The right kind of nature writing; Atkins doesn't just wax lyrical about nature, but explores the effects that humans have on "wild" environments, in this case English moors from south-west to north-east. He may go a bit overboard on description at times, but it's full of interest. I particularly like the way he finds an individual historical character, such as a farmer, and uses documentary evidence such as journals and account books to bring a period to life. One strong theme is grouse-shooting, not surprisingly. He does a good job of exploring the issue from both sides, spending time with shooters, gamekeepers, and their opponents -- without going so far as to defend the indefensible (the elimination of hen harriers for example).

  • Jan
    2018-10-18 16:45

    Dry with occasional interesting stories

  • Lynn Matheson
    2018-10-18 09:46

    I enjoyed this book. It is non-fiction which I don't read often so it was a refreshing change for me. The author travels around England to various moorlands interviewing characters he meets, exploring and laying out the history of the area. The book is sprinkled liberally with allusions to literary figures such as Ted Hughes, Emily Bronte and WH Auden with interesting stories I hadn't heard before. I particularly enjoyed the section on the North York Moors as I knew this area well as a child. He describes a grouse shoot in all its barbarity and delves into the differing local views on the subject. In the past the moors were often referred to as a dead space like a desert but I must say I have never found them so. They are full of life: hawks, heather, cotton grass, sphagnum moss... I have always felt drawn to them. As a child you could ride across them for hours hardly seeing a soul save a tweed clad farmer who would tell you your riding lessons were too expensive and use thee and tha to address you like an Elizabethan poet. It made me feel very nostalgic for the Yorkshire moorlands even in the viciousness of their winters which are well described by Atkins. There is something glorious and other worldly about them. You can find God there.

  • Delphine
    2018-11-04 16:54

    Atkins explores the grim English moors on various levels:The Mooris a mixture of natural and social history and it also examines the role of moors in literature (Wuthering Heights! Jamaica Inn! The Brontës! Ted Hughes!). It's a landscape of grouse shooters, mine relics and military fields. Fascinating read, although the final chapters are a bit tedious. Don't be discouraged by the many geographical references, the book is a pleasant enough read even for those lacking geographical background information.

  • Martha
    2018-10-23 16:05

    My edition has as its title: The Moor: A Journey into the English Wilderness. Not sure why because the original is more accurate and inviting. We are in the English wilderness, but we have companions. Great ones: Brontes, Auden, Hughes; the lesser known historical writers and workers( whose names I kept googling!) and the folk who inhabit the moors today. Atkins is a romantic to me - his prose is beautiful with a kind of longing. I will be paying attention to the Wainwright Prize selections in the future.

  • Sandra
    2018-11-16 15:53

    A few maps and pictures should have been included.

  • Nick
    2018-10-31 13:14

    Very interesting and serving to realise how much of my A level geography I don't really remember. Moors, like for me the architectural arch, amaze and intrigue me and this was comprehensive enough to give a tour and a taste - and more - about their complex ecosystems and associated culture.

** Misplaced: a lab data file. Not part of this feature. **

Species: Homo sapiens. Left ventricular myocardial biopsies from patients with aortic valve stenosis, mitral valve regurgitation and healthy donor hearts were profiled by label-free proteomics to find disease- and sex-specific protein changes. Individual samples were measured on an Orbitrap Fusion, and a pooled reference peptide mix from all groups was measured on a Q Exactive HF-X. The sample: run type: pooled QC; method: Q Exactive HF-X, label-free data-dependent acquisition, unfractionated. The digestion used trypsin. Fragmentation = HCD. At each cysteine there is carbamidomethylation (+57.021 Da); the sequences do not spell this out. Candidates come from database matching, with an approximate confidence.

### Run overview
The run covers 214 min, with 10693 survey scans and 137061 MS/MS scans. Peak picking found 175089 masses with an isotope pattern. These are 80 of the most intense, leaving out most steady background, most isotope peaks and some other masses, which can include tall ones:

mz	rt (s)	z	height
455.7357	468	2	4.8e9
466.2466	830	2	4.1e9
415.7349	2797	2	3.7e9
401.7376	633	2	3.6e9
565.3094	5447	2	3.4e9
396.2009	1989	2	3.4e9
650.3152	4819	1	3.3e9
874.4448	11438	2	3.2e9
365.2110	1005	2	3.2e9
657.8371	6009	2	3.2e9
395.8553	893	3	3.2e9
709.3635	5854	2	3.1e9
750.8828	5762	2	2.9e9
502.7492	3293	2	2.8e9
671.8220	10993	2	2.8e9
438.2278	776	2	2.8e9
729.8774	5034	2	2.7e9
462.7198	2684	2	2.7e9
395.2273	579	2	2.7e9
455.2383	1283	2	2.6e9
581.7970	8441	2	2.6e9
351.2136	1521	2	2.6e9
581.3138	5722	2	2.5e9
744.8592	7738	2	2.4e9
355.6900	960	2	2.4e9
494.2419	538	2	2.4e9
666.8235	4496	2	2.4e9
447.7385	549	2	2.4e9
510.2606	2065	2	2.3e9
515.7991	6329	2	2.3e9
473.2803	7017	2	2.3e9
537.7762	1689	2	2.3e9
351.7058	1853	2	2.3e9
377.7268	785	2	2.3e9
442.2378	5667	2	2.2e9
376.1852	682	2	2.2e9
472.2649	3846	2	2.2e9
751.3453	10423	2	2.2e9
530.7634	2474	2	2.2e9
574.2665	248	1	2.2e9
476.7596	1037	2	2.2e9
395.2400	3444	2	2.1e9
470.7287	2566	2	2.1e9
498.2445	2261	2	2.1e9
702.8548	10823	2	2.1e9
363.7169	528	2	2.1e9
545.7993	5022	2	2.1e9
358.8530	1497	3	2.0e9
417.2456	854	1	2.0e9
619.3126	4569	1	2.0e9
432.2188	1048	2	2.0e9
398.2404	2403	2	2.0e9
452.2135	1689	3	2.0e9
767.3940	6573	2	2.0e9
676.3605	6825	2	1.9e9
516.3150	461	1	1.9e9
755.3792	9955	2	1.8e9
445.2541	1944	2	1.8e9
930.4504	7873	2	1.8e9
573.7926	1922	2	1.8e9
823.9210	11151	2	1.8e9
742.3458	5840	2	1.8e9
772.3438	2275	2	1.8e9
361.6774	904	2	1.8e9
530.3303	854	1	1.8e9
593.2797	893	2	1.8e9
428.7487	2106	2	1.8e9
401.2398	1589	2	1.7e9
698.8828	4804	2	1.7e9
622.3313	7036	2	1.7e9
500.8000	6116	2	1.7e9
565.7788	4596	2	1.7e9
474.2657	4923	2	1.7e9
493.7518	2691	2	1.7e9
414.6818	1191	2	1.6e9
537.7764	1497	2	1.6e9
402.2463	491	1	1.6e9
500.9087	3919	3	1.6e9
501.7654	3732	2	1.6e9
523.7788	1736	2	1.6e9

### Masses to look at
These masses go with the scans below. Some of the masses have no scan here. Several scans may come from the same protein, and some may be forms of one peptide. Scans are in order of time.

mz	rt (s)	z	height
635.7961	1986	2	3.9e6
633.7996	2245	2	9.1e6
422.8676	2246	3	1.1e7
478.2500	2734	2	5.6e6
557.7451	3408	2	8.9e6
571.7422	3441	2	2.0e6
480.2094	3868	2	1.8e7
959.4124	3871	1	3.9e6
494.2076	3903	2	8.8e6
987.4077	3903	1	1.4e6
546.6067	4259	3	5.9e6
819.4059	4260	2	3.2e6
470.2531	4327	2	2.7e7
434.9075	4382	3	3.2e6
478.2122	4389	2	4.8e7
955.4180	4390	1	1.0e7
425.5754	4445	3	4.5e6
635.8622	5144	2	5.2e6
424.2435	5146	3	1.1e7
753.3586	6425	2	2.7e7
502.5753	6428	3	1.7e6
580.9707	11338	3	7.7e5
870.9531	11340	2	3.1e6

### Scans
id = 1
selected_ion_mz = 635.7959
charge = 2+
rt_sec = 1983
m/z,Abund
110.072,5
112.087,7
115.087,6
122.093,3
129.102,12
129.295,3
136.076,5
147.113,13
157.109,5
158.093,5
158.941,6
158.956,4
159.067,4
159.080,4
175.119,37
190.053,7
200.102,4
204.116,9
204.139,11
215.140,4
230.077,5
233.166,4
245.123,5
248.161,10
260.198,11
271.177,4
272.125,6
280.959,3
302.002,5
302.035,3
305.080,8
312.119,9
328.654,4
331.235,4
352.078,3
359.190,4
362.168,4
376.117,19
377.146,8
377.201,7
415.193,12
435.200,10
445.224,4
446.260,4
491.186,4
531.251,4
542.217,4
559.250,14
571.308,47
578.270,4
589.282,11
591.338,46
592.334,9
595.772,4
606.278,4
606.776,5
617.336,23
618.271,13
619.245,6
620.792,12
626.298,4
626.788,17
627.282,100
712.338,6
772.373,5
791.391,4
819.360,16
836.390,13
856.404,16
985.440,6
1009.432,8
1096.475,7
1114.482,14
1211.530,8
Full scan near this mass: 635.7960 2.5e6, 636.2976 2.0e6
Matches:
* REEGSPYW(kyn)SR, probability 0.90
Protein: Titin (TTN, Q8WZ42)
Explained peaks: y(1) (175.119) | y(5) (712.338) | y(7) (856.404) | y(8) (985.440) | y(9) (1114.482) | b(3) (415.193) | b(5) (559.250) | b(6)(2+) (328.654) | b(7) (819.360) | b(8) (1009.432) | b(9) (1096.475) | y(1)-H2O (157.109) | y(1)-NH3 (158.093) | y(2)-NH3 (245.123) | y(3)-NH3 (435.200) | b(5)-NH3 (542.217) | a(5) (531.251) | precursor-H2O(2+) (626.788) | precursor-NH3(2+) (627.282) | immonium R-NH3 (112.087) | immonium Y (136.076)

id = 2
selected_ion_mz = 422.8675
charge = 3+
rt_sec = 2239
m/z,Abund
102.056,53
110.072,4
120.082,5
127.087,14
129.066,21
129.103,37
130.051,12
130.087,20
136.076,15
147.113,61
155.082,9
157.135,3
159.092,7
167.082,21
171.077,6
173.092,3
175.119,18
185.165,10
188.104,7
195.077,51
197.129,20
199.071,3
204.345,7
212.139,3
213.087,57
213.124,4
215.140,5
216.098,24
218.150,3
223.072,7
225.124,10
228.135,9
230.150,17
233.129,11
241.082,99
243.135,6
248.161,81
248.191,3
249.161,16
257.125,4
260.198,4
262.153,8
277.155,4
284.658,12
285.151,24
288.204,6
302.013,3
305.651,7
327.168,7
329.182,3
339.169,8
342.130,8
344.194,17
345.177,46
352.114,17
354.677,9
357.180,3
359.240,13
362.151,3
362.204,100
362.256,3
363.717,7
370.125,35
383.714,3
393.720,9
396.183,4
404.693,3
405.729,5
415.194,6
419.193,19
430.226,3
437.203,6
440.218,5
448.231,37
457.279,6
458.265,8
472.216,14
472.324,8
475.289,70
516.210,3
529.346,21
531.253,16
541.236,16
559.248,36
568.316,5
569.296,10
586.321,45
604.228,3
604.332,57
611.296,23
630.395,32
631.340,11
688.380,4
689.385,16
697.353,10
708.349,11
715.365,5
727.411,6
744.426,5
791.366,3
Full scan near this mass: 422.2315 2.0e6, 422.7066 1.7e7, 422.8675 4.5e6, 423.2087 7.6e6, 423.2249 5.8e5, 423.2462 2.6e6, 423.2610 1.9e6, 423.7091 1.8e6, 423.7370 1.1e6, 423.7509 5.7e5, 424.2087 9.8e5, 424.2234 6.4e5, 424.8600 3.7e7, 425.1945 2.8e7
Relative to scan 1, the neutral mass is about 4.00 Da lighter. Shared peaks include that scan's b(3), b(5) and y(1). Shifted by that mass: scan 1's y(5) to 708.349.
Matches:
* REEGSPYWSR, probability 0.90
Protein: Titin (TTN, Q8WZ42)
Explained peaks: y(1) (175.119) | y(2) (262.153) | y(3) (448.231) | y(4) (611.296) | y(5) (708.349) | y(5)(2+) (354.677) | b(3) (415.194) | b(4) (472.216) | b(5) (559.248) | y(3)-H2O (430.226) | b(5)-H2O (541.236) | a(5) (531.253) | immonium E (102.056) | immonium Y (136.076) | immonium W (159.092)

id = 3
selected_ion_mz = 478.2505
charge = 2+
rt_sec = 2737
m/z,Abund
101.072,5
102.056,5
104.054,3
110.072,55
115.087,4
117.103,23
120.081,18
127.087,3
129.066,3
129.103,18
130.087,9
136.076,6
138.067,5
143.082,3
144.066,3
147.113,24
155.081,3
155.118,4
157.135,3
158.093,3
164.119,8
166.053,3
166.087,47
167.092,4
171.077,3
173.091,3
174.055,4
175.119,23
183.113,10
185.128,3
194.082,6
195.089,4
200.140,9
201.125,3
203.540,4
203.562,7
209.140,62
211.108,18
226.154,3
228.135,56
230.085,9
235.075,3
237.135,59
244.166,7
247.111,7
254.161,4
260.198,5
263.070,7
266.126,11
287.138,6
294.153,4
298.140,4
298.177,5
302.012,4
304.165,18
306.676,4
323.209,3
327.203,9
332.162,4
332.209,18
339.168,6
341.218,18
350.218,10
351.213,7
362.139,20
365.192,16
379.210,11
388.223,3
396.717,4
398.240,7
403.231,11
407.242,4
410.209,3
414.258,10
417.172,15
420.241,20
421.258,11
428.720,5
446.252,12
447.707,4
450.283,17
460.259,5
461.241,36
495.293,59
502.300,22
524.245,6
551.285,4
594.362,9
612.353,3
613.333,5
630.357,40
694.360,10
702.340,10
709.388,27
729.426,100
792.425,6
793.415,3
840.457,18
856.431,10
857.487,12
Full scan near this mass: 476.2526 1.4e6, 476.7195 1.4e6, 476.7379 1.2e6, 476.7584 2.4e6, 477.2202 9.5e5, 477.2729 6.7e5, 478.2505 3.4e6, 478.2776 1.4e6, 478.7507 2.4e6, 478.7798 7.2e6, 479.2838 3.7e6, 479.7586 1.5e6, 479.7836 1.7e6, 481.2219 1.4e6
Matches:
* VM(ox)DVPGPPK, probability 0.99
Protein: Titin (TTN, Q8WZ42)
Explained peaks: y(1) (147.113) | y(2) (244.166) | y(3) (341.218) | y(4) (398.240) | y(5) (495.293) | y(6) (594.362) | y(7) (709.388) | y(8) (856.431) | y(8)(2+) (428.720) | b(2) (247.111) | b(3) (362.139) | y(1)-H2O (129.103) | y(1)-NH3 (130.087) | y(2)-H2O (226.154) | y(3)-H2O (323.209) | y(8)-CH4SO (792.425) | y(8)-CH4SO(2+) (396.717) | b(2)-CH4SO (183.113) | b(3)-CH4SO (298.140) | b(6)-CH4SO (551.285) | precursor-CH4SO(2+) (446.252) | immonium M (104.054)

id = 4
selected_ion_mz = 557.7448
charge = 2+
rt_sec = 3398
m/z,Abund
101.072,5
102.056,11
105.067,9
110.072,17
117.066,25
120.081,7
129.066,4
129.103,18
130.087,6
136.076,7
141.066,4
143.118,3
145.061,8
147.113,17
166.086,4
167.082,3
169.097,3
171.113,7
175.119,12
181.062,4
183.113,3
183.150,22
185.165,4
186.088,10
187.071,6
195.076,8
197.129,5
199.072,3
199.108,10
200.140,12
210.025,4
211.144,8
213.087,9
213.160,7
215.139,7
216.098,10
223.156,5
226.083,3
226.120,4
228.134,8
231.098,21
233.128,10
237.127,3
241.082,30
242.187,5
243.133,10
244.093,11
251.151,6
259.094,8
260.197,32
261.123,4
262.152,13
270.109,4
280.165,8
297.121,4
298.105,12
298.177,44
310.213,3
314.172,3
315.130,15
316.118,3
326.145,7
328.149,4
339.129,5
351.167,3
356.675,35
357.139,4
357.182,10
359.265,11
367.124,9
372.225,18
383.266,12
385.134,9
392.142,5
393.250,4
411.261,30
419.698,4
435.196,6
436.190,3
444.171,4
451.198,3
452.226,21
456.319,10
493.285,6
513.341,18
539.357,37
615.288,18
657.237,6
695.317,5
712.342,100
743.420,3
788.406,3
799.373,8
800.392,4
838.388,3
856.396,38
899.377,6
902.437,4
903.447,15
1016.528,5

• Diane Cameron
    2018-11-01 13:45

    Thorough, pleasant but somewhat exhaustive.

  • Toby
    2018-10-19 12:01

    This book has something of the feel of a "first" book. Atkins is clearly a talented writer and has a good observational eye but like the moorland he describes, the book feels patchy as though there are some connections missing.Perhaps part of the problem is that few of us will be familiar with all the moors that he describes. I can see the South Pennine Moors from my house, and have holidayed a fair bit in the North York moors, but know Bodmin moor not at all and hadn't even heard of Otterburn Moor. It therefore becomes difficult to picture what he is describing without just falling into a generic moor description (grouse, grouse, eccentric clergy, more grouse).Pictures might have helped a little - though there are probably only so many pictures of sphagnum moss that a book can cope with. Maps should have been an absolute must and I am really surprised that no-one made the decision to preface each chapter with a map of the moor being described. It would, I think, have made a great difference.

  • Nicola Brown
    2018-10-21 10:14

    An interesting book and well written book, which held my interest even though it was not something I would have picked up unprompted. I enjoyed particularly the information about the various writers who have been inspired by the moors, but there was a wealth of interesting information on all sorts of diverse topics. I'm glad I read it, but am now glad I have finished it and can read a novel next.

  • Debbie Brown
    2018-11-16 14:06

    I found this book at the Fairmont in St. Andrew, Scotland library and thought I would read the first chapter since it was about the Bodmin Moors that we visited a few years ago in Cornwall with my parents. Maybe someday I will finish the book. It was a mix of information and legends about the moors.

  • Andrew
    2018-11-16 14:12

    Maybe the last English wilderness, seen through the eyes of the exploring author plus other literary and historical figures.

  • Bettie☯
    2018-11-10 16:14

    to look into/hunt down

  • Rosetta Allan
    2018-10-27 17:12

    An interesting read, and in parts lovely and poetic. Would have loved some maps or images of some sort.

  • Olivia
    2018-10-30 13:50

    I've always jointly loved and been terrified of the moors, this book reminds me why.